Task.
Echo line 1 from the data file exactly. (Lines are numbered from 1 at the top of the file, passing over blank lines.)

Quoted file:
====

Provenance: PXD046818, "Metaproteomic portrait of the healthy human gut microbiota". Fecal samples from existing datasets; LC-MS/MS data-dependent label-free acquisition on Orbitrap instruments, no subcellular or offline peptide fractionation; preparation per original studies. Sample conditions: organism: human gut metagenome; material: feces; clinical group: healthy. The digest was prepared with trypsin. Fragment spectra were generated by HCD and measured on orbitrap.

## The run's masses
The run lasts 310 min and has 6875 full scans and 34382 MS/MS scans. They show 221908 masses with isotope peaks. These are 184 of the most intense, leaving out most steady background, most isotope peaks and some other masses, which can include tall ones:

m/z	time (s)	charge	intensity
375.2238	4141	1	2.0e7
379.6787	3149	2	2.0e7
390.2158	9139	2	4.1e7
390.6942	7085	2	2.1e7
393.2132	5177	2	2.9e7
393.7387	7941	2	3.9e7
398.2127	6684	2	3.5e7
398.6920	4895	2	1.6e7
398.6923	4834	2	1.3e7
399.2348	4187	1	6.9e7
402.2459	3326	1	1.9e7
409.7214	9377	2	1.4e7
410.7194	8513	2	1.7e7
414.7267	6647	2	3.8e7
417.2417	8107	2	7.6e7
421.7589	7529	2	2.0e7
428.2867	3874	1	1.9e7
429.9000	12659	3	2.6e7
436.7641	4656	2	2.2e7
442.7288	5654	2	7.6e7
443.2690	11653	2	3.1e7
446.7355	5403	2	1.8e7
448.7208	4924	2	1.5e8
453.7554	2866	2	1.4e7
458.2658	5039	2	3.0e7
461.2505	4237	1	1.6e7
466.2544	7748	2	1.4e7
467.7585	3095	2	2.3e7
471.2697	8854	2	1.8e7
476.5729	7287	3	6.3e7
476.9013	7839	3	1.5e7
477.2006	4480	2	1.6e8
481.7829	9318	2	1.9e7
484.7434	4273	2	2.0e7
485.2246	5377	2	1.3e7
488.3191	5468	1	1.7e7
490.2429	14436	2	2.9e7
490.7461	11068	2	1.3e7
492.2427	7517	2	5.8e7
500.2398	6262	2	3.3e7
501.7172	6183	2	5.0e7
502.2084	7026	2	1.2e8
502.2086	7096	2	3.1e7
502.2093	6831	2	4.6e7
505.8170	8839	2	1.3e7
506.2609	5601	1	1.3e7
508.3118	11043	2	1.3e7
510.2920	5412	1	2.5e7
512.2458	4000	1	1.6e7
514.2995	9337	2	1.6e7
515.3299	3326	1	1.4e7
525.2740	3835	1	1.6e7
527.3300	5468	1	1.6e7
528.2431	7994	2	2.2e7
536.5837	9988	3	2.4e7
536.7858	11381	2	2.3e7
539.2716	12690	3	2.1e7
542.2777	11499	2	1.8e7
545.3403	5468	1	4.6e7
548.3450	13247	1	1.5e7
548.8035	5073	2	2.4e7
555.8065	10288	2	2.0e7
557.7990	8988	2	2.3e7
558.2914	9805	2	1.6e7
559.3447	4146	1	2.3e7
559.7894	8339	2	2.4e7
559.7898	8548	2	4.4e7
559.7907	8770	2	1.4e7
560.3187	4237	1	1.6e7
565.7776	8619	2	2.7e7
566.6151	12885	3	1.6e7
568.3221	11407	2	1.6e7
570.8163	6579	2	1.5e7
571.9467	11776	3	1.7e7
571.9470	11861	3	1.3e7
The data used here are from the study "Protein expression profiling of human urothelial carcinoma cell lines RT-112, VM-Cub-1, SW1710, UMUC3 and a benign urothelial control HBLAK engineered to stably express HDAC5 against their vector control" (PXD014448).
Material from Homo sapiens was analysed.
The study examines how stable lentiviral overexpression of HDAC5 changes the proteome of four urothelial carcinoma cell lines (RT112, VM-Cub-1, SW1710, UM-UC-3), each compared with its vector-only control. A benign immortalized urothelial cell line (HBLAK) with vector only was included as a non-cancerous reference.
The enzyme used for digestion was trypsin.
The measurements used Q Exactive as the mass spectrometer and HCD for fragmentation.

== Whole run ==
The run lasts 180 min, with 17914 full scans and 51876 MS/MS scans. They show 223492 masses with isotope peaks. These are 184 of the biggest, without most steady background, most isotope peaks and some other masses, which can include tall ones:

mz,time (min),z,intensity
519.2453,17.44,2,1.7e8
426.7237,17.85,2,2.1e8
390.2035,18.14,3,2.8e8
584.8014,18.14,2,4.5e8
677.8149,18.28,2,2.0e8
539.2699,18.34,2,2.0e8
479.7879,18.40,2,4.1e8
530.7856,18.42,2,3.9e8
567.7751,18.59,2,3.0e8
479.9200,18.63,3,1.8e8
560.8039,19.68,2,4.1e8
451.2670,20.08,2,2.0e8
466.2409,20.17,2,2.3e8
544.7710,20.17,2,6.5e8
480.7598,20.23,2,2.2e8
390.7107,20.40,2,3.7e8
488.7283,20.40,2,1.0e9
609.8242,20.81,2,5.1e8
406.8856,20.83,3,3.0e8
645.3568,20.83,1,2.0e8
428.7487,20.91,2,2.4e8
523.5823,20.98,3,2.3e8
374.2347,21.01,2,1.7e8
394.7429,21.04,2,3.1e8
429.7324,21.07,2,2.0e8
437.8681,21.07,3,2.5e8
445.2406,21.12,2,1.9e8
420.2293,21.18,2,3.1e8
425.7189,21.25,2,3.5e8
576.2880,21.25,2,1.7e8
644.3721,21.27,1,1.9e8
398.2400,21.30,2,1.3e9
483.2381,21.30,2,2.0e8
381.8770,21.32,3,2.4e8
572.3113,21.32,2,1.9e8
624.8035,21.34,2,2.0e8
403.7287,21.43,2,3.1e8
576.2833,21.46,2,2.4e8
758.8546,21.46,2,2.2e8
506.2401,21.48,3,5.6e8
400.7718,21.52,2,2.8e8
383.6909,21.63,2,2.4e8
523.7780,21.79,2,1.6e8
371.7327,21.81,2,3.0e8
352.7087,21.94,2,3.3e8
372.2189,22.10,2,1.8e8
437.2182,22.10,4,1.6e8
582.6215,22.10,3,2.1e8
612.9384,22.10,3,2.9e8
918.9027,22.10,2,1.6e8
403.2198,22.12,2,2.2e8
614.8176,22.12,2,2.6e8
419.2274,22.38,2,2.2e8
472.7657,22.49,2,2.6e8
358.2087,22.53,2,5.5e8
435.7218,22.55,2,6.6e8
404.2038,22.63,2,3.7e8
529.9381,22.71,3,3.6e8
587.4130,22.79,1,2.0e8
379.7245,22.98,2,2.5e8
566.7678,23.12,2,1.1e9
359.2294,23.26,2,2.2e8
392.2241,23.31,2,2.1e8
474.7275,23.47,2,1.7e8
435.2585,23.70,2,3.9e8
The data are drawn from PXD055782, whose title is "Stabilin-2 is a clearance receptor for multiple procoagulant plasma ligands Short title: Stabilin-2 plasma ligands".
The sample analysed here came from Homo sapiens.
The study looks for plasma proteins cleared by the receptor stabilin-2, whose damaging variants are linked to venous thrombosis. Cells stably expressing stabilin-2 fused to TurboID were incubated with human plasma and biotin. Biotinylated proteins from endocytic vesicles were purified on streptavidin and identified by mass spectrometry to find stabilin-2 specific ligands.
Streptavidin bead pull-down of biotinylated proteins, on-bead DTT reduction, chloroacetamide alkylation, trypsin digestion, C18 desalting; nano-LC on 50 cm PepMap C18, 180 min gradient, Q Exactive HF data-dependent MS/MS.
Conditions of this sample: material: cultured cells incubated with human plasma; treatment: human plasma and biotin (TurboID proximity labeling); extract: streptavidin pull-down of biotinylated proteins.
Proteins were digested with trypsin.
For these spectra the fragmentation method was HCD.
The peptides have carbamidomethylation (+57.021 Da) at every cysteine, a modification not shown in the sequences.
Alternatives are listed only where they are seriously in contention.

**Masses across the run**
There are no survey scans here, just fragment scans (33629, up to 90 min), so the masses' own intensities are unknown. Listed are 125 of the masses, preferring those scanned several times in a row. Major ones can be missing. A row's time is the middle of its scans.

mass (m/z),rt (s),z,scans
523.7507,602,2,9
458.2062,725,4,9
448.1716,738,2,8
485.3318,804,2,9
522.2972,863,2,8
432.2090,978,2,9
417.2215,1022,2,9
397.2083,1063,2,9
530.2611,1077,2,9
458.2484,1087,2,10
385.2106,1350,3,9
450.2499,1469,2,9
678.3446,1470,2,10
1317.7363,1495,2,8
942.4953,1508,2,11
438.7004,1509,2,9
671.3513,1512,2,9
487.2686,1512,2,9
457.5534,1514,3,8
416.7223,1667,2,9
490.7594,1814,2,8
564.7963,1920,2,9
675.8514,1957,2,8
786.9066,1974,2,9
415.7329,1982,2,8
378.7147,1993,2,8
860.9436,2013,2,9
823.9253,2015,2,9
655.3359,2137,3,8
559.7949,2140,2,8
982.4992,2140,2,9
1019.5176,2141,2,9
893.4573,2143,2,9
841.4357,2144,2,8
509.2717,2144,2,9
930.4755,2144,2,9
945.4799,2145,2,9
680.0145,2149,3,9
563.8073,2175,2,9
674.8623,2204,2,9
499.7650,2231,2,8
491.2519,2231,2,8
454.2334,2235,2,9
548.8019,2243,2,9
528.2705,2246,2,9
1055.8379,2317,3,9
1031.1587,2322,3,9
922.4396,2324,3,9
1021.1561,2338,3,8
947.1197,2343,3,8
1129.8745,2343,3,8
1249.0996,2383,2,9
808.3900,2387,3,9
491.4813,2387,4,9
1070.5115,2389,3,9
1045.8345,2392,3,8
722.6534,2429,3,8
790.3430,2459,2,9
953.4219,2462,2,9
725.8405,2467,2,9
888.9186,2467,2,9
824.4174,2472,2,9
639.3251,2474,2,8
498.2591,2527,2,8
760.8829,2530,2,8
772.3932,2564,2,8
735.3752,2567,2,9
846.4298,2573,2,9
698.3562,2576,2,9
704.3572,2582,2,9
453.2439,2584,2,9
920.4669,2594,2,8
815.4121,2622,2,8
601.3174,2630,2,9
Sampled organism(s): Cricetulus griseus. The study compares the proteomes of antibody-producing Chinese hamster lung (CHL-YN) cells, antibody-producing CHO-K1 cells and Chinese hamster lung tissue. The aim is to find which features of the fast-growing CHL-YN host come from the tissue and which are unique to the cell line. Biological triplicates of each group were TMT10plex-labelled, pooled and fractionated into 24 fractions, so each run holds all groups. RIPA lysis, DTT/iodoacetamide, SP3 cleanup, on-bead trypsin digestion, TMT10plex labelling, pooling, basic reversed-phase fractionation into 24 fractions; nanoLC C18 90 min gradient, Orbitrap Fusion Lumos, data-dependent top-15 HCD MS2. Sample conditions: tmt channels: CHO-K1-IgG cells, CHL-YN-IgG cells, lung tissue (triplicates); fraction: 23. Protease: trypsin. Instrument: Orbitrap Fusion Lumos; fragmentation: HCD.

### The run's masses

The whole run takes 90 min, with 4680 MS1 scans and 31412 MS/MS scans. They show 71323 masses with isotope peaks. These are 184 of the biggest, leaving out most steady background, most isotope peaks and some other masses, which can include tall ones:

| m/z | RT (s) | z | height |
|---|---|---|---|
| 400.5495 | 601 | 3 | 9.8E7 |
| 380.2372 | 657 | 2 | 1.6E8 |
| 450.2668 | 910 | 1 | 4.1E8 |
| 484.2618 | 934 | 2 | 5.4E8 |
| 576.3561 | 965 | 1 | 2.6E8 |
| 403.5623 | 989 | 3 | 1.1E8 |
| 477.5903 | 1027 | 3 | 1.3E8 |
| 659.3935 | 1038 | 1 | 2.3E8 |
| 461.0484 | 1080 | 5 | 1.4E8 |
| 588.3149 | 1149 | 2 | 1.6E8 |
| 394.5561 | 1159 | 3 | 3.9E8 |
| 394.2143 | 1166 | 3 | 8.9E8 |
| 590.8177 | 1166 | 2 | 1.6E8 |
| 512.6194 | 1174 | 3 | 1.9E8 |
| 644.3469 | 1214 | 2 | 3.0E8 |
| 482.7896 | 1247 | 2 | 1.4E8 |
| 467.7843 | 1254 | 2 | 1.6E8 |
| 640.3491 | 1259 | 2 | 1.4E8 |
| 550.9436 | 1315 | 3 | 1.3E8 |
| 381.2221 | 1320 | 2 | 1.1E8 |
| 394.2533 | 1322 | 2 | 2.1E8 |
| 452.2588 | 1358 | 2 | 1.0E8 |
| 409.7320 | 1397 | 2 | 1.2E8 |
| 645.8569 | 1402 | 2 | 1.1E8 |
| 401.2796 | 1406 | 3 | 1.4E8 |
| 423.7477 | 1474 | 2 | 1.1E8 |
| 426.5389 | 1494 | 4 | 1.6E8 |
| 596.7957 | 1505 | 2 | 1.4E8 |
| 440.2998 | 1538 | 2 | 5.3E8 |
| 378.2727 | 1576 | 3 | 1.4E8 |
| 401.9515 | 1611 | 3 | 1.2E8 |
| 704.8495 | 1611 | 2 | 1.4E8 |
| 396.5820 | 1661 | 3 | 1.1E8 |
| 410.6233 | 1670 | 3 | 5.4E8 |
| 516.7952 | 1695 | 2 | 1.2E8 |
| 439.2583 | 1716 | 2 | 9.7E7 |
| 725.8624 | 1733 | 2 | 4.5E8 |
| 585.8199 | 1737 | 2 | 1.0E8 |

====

Provenance: PXD046818, "Metaproteomic portrait of the healthy human gut microbiota". Fecal samples from existing datasets; LC-MS/MS data-dependent label-free acquisition on Orbitrap instruments, no subcellular or offline peptide fractionation; preparation per original studies. Sample conditions: organism: human gut metagenome; material: feces; clinical group: healthy. The digest was prepared with trypsin. Fragment spectra were generated by HCD and measured on orbitrap.